ID register will be optional in face of backlash

| 01/12/2022 | 141 Comments
Cayman News Service
Minister André Ebanks on For the Record

(CNS): The minister responsible for innovation, André Ebanks, has said that following feedback and concerns in the community about the new legislation supporting the long-awaited national identification programme, changes are now being made to the bills due to go before parliament next week. The most significant is a decision to make the population register optional. When the two bills were rolled out for public consultation, officials said that while having a card would be voluntary, registration of the resident population on the supporting system would be mandatory.

The government had planned to put every person’s name, date of birth, gender and status on that register, initially lifting the information from huge amounts of existing data at WORC, which has records on almost the entire population. The plan was then to use the General Registry to fill in the gaps of those Caymanians who have never done business with WORC or travelled out of the country.

Once the register was complete, people could then choose to apply for a National identity card with its own unique identity code, and it would be up to each applicant how much additional information they wanted to attach to the card and who could access it. This would then serve to gradually eliminate repetitive form filling, questions about status and the need for everyone to carry an armful of documents to verify their identity to public officials or private sector entities such as banks.

But the mandatory nature of the original supporting register has caused concern in the community and some people are worried about the digital nature of the proposed project.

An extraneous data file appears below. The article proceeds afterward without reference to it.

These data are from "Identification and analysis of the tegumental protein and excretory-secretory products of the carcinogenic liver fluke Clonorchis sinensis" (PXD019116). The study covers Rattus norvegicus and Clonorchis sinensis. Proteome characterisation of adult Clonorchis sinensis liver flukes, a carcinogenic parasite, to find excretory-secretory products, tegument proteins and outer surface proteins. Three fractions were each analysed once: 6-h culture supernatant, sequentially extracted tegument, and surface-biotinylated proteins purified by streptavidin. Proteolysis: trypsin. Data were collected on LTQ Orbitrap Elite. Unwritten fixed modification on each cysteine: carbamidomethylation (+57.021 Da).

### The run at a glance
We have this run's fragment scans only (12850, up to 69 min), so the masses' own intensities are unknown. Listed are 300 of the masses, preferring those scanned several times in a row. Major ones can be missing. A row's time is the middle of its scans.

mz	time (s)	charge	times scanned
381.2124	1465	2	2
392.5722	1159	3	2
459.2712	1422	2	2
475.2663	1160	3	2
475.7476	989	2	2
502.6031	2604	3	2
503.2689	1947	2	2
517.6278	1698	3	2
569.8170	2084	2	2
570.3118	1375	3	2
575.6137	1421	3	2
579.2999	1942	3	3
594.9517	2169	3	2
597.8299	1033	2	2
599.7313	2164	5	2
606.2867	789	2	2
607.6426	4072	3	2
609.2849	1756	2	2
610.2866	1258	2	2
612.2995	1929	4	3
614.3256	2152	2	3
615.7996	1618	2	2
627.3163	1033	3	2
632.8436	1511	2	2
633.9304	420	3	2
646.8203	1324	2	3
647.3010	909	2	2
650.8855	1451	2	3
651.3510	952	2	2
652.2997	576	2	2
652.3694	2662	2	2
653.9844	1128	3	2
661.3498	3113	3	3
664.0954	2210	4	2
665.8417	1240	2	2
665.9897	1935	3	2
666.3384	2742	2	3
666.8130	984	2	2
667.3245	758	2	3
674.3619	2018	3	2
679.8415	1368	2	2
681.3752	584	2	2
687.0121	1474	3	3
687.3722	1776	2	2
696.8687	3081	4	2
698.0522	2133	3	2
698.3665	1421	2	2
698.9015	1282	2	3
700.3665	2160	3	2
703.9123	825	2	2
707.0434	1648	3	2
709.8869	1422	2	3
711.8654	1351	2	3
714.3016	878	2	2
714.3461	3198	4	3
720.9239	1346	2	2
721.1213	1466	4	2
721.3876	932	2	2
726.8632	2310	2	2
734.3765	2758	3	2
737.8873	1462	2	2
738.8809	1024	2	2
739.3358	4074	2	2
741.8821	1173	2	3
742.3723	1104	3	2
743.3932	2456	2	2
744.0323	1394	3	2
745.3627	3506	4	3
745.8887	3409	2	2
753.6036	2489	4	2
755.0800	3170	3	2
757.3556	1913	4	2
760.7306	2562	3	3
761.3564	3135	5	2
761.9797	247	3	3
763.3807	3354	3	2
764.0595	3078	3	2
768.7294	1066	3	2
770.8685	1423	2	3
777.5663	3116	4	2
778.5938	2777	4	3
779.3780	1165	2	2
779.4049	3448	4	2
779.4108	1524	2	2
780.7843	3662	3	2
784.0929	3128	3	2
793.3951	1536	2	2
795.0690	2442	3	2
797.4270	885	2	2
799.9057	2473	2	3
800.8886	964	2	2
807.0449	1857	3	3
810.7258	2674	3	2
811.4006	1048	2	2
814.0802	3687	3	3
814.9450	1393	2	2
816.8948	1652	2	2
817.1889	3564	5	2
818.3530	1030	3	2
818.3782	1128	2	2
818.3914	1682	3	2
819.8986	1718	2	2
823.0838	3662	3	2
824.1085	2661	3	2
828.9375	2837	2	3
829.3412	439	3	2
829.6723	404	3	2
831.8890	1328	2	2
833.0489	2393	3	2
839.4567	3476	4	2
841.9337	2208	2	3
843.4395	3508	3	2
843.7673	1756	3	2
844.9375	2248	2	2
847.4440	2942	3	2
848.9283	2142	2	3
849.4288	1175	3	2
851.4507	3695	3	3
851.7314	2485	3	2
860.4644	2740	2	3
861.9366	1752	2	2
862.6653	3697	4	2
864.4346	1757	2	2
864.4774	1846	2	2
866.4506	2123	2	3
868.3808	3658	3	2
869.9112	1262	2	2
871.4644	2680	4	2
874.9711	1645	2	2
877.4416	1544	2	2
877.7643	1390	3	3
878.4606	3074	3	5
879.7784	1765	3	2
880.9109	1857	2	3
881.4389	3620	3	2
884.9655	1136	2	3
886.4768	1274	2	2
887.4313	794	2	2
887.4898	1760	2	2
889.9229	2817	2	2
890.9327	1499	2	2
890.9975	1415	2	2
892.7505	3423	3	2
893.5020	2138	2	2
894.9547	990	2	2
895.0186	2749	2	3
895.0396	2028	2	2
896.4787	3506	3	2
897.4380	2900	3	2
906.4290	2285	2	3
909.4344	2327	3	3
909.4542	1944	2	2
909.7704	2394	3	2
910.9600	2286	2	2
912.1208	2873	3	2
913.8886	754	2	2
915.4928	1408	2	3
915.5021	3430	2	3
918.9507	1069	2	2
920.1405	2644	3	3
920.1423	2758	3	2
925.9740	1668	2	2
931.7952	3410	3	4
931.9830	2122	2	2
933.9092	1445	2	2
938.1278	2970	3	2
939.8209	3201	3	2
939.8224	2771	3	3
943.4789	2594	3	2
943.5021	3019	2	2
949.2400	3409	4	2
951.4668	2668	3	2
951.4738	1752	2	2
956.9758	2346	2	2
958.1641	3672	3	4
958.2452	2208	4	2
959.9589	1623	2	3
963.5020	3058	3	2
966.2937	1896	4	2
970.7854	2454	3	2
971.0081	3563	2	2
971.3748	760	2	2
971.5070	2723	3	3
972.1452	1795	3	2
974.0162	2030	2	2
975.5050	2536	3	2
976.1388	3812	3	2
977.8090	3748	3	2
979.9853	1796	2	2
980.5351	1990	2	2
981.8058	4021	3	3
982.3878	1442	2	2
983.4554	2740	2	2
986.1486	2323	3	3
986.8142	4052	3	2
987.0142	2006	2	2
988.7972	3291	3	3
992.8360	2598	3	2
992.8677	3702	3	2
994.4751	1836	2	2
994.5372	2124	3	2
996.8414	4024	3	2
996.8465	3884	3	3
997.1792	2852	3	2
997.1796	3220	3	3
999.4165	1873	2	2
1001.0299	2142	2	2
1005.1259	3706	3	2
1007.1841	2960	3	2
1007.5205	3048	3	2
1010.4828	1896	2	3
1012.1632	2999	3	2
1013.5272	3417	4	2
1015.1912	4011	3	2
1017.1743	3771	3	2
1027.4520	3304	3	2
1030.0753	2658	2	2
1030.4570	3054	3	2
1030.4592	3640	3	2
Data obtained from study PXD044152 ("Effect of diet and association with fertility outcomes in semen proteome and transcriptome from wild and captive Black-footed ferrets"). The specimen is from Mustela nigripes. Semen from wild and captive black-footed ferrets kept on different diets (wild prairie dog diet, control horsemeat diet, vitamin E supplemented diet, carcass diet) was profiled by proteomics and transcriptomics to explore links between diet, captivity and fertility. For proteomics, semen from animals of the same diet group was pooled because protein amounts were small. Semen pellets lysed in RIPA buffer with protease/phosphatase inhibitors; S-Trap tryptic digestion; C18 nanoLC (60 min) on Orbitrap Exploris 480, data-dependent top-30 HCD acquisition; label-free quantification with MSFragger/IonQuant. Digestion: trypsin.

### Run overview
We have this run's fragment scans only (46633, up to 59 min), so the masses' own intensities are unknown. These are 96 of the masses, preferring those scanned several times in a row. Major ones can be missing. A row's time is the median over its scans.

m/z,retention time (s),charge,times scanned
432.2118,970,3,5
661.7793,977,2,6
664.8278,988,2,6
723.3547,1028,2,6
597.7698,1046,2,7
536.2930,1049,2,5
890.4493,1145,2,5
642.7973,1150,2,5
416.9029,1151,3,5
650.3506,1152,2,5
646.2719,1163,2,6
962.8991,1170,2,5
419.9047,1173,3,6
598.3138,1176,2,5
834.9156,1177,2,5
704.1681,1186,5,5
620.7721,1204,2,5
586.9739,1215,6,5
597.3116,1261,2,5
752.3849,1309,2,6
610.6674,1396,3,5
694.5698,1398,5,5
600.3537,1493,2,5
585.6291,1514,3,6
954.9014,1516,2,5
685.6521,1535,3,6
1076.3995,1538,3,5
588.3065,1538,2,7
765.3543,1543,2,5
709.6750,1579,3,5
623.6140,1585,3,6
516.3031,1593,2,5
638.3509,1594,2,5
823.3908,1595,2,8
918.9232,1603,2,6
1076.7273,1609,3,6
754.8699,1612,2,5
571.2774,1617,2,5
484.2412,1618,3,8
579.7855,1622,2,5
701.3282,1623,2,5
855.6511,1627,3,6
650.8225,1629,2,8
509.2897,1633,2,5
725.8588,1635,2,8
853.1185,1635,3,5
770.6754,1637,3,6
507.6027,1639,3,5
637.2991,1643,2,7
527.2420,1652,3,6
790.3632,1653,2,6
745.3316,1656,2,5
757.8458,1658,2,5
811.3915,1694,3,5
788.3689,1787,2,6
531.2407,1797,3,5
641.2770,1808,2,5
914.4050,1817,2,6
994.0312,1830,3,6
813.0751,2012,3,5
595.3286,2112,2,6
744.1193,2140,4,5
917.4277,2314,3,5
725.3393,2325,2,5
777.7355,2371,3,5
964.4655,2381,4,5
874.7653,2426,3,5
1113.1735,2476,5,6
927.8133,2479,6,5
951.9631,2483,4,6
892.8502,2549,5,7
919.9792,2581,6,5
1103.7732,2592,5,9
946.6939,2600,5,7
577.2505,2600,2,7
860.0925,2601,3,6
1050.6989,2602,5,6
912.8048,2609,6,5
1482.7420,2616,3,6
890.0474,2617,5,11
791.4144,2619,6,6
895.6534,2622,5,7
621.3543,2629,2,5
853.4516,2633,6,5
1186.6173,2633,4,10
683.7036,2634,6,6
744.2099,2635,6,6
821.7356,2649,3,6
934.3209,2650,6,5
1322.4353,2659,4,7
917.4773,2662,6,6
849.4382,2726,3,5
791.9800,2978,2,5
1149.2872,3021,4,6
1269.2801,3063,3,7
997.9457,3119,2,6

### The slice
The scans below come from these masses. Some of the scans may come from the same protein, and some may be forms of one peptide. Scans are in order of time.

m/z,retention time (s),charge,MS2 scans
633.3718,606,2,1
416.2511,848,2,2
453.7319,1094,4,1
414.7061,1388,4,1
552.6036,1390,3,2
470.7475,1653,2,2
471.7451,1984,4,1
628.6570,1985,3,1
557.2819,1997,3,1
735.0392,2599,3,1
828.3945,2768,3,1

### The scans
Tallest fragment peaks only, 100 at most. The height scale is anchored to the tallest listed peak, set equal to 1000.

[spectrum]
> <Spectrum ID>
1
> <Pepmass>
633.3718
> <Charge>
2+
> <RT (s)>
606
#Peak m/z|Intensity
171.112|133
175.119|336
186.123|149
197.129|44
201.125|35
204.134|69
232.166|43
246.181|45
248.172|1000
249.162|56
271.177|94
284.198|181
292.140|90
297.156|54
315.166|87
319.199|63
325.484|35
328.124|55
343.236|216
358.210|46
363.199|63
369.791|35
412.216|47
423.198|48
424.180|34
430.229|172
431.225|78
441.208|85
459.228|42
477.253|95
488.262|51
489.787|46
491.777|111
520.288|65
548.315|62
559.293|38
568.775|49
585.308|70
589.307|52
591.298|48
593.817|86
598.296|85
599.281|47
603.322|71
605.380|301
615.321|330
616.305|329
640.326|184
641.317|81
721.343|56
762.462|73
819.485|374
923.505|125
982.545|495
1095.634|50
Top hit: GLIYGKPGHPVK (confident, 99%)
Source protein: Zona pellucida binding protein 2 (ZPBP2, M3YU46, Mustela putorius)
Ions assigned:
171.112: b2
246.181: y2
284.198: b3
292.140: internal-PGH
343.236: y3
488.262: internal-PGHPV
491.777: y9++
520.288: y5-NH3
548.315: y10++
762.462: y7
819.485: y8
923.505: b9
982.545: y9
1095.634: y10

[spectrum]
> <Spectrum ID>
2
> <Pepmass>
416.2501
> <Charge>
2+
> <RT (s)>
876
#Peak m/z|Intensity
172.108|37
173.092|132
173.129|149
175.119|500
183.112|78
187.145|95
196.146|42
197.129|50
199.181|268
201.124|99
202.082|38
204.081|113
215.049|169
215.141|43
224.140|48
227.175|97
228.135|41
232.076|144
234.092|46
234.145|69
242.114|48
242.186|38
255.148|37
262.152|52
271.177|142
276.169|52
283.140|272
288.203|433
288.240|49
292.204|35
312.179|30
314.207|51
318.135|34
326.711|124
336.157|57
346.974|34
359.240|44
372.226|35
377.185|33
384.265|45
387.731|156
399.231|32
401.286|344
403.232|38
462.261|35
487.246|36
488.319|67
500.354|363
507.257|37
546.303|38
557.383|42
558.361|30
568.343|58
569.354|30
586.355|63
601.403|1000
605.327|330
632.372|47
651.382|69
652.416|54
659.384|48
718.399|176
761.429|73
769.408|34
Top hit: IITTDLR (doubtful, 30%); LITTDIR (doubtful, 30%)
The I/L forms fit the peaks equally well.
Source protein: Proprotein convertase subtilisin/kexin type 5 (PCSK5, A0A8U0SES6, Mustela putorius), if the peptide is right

“There has been a fundamental concern coming from individuals who don’t want to be in the register in the first place,” Minister Ebanks said when he appeared Monday on Radio Cayman’s For the Record. “They would like the freedom of choice, and that’s understandable.”

He said that over the last week or so, he and his team have been listening to those concerns, and a decision had been made that the register would also be optional. “This will give those people enough lead time that they will need… to give people a choice and allow it to happen organically,” he said. Ebanks added that he hoped this would see the register evolve organically and people would eventually sign up through choice rather than being compelled.

All it requires to change the original compulsory register to a voluntary one is to change the wording in the bills that states everyone “shall be registered” to everyone “may be registered.” As a result, the proposed legislation is now expected to be changed at the committee stage when legislators meet in parliament next week, making the whole of the programme completely voluntary.

Ebanks also confirmed that no one would be refused service by a government entity because they do not have a card. He explained that a clause in the bill referring to international obligations and information sharing would be completely removed as it was unnecessary and had been misunderstood. He said the data held on people signed up for the register and the card would be held by the government here in the Cayman Islands and not by the private sector or any overseas agencies. The registrar will also be a civil servant.

Another key amendment refers to potential increases in basic data held on the register of those that have signed up, as people transition to doing more and more online. The bills currently allow that to be increased via regulations. But Ebanks said he would be proposing to his colleagues that this be amended to require a change to the law via parliament if any future government wants to add to the basic data criteria from the current provision for name, date of birth, gender and status.